La Gaceta De Mexico - Ukraine trying to 'stabilise' front as Russia pushes northeast

Ukraine trying to 'stabilise' front as Russia pushes northeast
Ukraine trying to 'stabilise' front as Russia pushes northeast / Photo: © AFP

Ukraine trying to 'stabilise' front as Russia pushes northeast

Ukraine said Thursday it was trying to "stabilise" the front line in the northeast Kharkiv region, where Moscow has made its largest territorial gains in 18 months after launching a fast-moving offensive last week.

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President Volodymyr Zelensky said Kyiv was sending yet more reinforcements to the area, and the Ukrainian army said it had managed to partially halt Russia's advance.

But the head of the Kharkiv region said Moscow had gained ground near the border village of Lyptsi and had "not given up" capturing the town of Vovchansk, another fighting hotspot.

"Our task at the moment is to stabilise the front line," said governor Oleg Synegubov.

Kyiv also accused Russian troops of executing civilians in territory it had captured, and of using some civilians left behind in Vovchansk as "human shields".

The fresh Russian offensive has further stretched Ukraine's outgunned and outmanned forces.

Moscow has seized 278 square kilometres (107 square miles) of Ukrainian territory between May 9 and 15, according to AFP calculations based on data from the Institute for the Study of War (ISW) -- the largest territorial gain in a single operation since mid-December 2022.

- 'Extremely difficult' -

Zelensky on Thursday met military leaders in Kharkiv city, some 30 kilometres (18 miles) from the Russian border to assess Ukraine's defensive efforts.

"The situation in the Kharkiv region is generally under control, and our soldiers are inflicting significant losses on the occupier," he said in a post on Telegram.

"However, the area remains extremely difficult. We are reinforcing our units.

"Our defence forces have partially stabilised the situation," army spokesman Nazar Voloshin said on state TV on Thursday.

"The advance of the enemy in certain zones and localities has been halted."

But the enemy is still trying to create the conditions for further advances," Voloshin warned.

- 'Killed by Russians' -

Ukraine accused Russia of capturing and killing civilians in the border town of Vovchansk and of keeping about 35 to 40 people as "human shields".

"According to operational information, the Russian military, trying to gain a foothold in the city, did not allow local residents to evacuate," Interior Minister Igor Klymenko said on Telegram.

"They began abducting people and driving them to basements," he added.

"The Russians keep them in one place and actually use them as a human shield, as their command headquarters is nearby," said Sergiy Bolvinov, head of the Kharkiv region's police investigation department.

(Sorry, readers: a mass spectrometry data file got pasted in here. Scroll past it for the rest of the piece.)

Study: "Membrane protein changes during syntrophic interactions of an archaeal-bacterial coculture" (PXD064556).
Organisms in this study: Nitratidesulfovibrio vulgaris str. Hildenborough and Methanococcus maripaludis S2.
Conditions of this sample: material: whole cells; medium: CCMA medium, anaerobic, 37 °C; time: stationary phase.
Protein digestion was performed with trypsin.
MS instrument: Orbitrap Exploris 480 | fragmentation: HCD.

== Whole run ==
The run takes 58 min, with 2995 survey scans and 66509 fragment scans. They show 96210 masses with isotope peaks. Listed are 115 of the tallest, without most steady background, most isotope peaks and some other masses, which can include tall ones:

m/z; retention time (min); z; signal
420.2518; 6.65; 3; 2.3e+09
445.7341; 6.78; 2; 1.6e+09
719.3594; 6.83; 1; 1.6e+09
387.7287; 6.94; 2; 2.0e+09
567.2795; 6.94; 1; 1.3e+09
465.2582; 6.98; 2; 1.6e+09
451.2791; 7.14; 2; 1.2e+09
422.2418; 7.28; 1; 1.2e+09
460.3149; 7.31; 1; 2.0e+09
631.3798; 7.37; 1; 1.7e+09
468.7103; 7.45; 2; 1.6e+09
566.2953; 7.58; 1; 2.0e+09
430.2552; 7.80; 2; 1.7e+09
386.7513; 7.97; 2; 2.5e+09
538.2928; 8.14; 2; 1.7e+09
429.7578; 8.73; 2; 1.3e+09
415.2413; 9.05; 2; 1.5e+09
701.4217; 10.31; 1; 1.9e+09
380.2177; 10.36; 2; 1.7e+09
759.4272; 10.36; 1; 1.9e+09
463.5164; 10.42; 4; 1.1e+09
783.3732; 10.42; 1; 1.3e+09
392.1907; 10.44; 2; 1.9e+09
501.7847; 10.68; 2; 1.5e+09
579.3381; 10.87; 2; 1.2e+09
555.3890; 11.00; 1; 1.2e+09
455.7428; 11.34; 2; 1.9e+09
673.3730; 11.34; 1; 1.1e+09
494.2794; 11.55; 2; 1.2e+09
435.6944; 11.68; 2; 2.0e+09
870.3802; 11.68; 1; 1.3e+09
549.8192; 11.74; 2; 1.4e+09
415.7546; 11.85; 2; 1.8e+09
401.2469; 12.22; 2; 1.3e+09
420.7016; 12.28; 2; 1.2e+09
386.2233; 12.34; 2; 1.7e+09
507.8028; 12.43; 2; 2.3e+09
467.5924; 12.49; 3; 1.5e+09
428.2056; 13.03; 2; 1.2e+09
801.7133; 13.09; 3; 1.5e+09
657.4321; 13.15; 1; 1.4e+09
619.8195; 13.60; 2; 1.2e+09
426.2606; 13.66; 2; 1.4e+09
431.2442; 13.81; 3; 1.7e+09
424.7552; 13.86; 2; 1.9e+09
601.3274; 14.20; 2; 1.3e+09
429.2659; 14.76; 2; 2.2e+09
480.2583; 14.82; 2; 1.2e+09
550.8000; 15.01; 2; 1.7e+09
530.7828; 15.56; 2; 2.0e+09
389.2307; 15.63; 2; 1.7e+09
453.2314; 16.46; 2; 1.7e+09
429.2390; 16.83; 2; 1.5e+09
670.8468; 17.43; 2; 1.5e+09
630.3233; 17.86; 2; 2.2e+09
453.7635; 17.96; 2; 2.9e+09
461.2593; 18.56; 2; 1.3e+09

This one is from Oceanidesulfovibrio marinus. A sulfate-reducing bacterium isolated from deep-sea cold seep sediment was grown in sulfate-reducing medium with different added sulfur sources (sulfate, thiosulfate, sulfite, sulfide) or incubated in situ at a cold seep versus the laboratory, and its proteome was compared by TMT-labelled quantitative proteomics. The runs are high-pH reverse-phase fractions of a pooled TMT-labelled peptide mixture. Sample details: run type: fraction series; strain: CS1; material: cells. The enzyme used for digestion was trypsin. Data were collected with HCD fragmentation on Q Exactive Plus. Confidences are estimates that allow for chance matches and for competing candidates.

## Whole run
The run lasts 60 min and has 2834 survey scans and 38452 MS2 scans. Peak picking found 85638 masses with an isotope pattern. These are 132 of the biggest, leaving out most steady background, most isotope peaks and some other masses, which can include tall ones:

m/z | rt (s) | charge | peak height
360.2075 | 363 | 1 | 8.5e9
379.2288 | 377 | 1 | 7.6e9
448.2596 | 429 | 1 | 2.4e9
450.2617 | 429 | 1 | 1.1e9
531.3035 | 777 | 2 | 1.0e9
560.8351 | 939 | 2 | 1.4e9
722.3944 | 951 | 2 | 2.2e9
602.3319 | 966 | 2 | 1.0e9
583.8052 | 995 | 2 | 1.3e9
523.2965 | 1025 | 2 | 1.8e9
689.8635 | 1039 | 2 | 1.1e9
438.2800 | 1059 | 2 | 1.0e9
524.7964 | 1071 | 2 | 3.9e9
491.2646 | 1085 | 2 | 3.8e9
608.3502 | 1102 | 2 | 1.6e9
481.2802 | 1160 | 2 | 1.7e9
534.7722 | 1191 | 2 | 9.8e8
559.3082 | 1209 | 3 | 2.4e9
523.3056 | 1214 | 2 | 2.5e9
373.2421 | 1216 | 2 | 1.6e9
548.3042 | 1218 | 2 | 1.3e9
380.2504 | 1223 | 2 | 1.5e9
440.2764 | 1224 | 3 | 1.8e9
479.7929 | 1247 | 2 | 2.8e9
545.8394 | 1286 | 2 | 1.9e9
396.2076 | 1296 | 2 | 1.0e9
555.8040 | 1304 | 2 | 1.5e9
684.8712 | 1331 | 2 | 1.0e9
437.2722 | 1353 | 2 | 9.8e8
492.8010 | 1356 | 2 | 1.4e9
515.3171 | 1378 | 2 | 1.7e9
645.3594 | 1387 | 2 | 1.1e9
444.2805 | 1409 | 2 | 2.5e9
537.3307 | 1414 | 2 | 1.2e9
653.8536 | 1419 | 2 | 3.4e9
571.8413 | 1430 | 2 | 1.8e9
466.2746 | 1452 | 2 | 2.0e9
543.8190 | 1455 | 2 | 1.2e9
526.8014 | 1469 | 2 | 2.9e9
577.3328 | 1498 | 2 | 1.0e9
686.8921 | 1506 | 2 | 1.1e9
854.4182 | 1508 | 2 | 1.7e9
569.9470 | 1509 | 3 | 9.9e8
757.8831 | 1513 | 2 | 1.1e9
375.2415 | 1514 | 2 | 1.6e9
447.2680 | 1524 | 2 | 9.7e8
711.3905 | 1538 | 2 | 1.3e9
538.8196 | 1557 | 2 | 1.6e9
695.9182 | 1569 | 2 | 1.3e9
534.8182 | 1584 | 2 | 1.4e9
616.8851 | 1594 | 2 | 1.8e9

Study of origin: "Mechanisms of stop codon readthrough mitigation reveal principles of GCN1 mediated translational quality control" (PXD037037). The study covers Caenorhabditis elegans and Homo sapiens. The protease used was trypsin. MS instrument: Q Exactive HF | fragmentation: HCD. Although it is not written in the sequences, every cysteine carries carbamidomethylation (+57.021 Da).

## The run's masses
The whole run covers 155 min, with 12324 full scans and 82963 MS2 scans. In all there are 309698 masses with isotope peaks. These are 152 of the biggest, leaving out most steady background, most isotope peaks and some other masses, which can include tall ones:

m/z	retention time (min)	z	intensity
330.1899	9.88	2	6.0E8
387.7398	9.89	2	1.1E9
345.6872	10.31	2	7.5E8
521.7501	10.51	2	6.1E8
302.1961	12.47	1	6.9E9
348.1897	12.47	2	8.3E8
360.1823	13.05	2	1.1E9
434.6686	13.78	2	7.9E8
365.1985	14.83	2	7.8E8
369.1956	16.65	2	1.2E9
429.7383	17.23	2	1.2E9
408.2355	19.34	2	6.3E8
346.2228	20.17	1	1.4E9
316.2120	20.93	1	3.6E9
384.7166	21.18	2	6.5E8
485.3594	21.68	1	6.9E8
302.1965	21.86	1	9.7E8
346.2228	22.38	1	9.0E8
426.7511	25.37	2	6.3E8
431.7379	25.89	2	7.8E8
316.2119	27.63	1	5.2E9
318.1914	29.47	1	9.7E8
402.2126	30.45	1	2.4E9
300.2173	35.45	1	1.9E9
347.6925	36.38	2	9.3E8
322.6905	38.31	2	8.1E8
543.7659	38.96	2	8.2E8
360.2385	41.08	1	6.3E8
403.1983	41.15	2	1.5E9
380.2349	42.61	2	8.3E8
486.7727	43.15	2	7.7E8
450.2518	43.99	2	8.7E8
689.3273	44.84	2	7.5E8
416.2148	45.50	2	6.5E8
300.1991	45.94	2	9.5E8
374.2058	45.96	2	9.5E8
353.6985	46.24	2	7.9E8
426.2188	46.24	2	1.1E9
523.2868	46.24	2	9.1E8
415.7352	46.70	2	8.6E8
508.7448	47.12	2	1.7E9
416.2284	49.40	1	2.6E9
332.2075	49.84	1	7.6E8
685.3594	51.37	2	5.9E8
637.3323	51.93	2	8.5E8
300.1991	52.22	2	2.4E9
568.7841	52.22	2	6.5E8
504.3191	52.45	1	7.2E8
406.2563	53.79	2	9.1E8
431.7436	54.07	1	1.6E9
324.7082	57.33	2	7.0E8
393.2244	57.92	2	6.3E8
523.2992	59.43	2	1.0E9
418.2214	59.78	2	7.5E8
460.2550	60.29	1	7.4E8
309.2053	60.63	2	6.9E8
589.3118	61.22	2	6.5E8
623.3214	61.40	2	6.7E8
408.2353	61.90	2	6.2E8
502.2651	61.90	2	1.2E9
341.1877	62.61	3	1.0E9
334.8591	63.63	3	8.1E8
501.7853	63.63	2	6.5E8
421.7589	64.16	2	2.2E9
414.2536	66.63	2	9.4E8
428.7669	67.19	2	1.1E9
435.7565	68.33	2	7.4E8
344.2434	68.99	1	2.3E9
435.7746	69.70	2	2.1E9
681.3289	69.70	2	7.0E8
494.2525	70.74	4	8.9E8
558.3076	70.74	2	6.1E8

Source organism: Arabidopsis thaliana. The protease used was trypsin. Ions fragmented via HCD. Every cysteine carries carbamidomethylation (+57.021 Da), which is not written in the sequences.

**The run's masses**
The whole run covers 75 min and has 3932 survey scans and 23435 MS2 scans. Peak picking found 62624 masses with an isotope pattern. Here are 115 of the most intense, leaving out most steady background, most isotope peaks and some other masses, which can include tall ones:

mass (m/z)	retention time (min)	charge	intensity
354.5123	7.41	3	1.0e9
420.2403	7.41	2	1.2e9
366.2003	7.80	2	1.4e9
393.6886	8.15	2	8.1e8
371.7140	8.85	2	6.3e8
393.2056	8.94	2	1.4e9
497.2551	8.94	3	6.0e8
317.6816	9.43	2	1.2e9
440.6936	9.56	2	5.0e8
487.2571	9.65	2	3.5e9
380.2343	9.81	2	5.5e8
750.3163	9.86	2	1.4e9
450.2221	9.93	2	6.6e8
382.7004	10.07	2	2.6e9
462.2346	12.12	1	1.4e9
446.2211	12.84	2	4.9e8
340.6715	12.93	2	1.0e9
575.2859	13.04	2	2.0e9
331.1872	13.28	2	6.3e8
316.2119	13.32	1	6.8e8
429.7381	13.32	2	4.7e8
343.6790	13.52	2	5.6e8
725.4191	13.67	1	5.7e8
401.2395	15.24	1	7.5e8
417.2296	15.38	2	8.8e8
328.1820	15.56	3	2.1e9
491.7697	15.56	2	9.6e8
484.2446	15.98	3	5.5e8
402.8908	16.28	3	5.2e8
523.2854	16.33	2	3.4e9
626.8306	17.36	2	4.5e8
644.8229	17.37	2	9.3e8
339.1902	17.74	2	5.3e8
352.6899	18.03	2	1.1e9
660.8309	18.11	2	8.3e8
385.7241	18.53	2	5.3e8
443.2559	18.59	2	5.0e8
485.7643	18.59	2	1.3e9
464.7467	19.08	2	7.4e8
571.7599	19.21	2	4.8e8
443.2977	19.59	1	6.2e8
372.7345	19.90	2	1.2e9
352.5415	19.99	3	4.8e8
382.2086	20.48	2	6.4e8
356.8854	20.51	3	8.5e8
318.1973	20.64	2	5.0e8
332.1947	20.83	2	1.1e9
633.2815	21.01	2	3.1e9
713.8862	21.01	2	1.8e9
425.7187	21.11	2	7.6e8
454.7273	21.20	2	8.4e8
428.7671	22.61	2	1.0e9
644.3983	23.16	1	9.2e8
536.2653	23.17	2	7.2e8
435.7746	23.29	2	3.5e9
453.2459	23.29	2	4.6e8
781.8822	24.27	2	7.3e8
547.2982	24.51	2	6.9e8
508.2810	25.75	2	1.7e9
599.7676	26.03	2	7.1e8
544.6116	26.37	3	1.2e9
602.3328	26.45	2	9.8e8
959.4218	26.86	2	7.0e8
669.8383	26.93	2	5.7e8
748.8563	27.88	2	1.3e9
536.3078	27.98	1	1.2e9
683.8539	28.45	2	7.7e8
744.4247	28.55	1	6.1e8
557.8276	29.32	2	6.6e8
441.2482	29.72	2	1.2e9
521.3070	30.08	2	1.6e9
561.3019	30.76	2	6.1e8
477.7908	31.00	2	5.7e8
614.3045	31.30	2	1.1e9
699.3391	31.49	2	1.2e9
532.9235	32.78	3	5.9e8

AFP could not verify the claims, and there was no immediate response from Moscow to the allegations.

Ukraine has been forced to evacuate around 8,800 people since Russia launched the new assault, Kharkiv Governor Oleg Synegubov said.

Some were still arriving at a humanitarian centre in Kharkiv on Thursday.

Among them was 85-year-old Nadezhda Borodina, who had her dog Vasik on a leash and her frightened cat Lucas packed in a plastic bag.

Ukrainian "soldiers arrived and shouted 'Let's go, let's go!' and we were gone in five minutes," she said.

- 'All fronts' -

Most of Russia's recent gains are in the Kharkiv area, though they have also claimed fresh territory in the eastern Donetsk and southern Zaporizhzhia regions.

Following months of stalemate on the sprawling front lines, Russia has seized the initiative on the battlefield, pushing on from the capture of industrial hub Avdiivka in February.

Russia's defence ministry said Thursday the army had "advanced deep into the enemy's defences" in the Kharkiv region.

A day earlier, Russian President Vladimir Putin said his troops were advancing on "all fronts".

Some military analysts say Moscow may be trying to force Ukraine to divert troops from other hot spots, such as around the strategic hilltop town of Chasiv Yar in the Donetsk region.

The Russian military said Wednesday its forces had captured the symbolic village of Robotyne in the Zaporizhzhia region, some 300 kilometres (185 miles) south of Moscow's new offensive.

The settlement was one of the few successes for Kyiv of an underwhelming Ukrainian counter-offensive last summer.

The intensification of Russian attacks on multiple fronts has underscored the acute ammunition and manpower shortages crippling the Ukrainian military.

There are no indications Moscow and Kyiv are prepared to engage in direct talks, which Ukraine says would only be used by Russia to buy time to prepare for a new assault.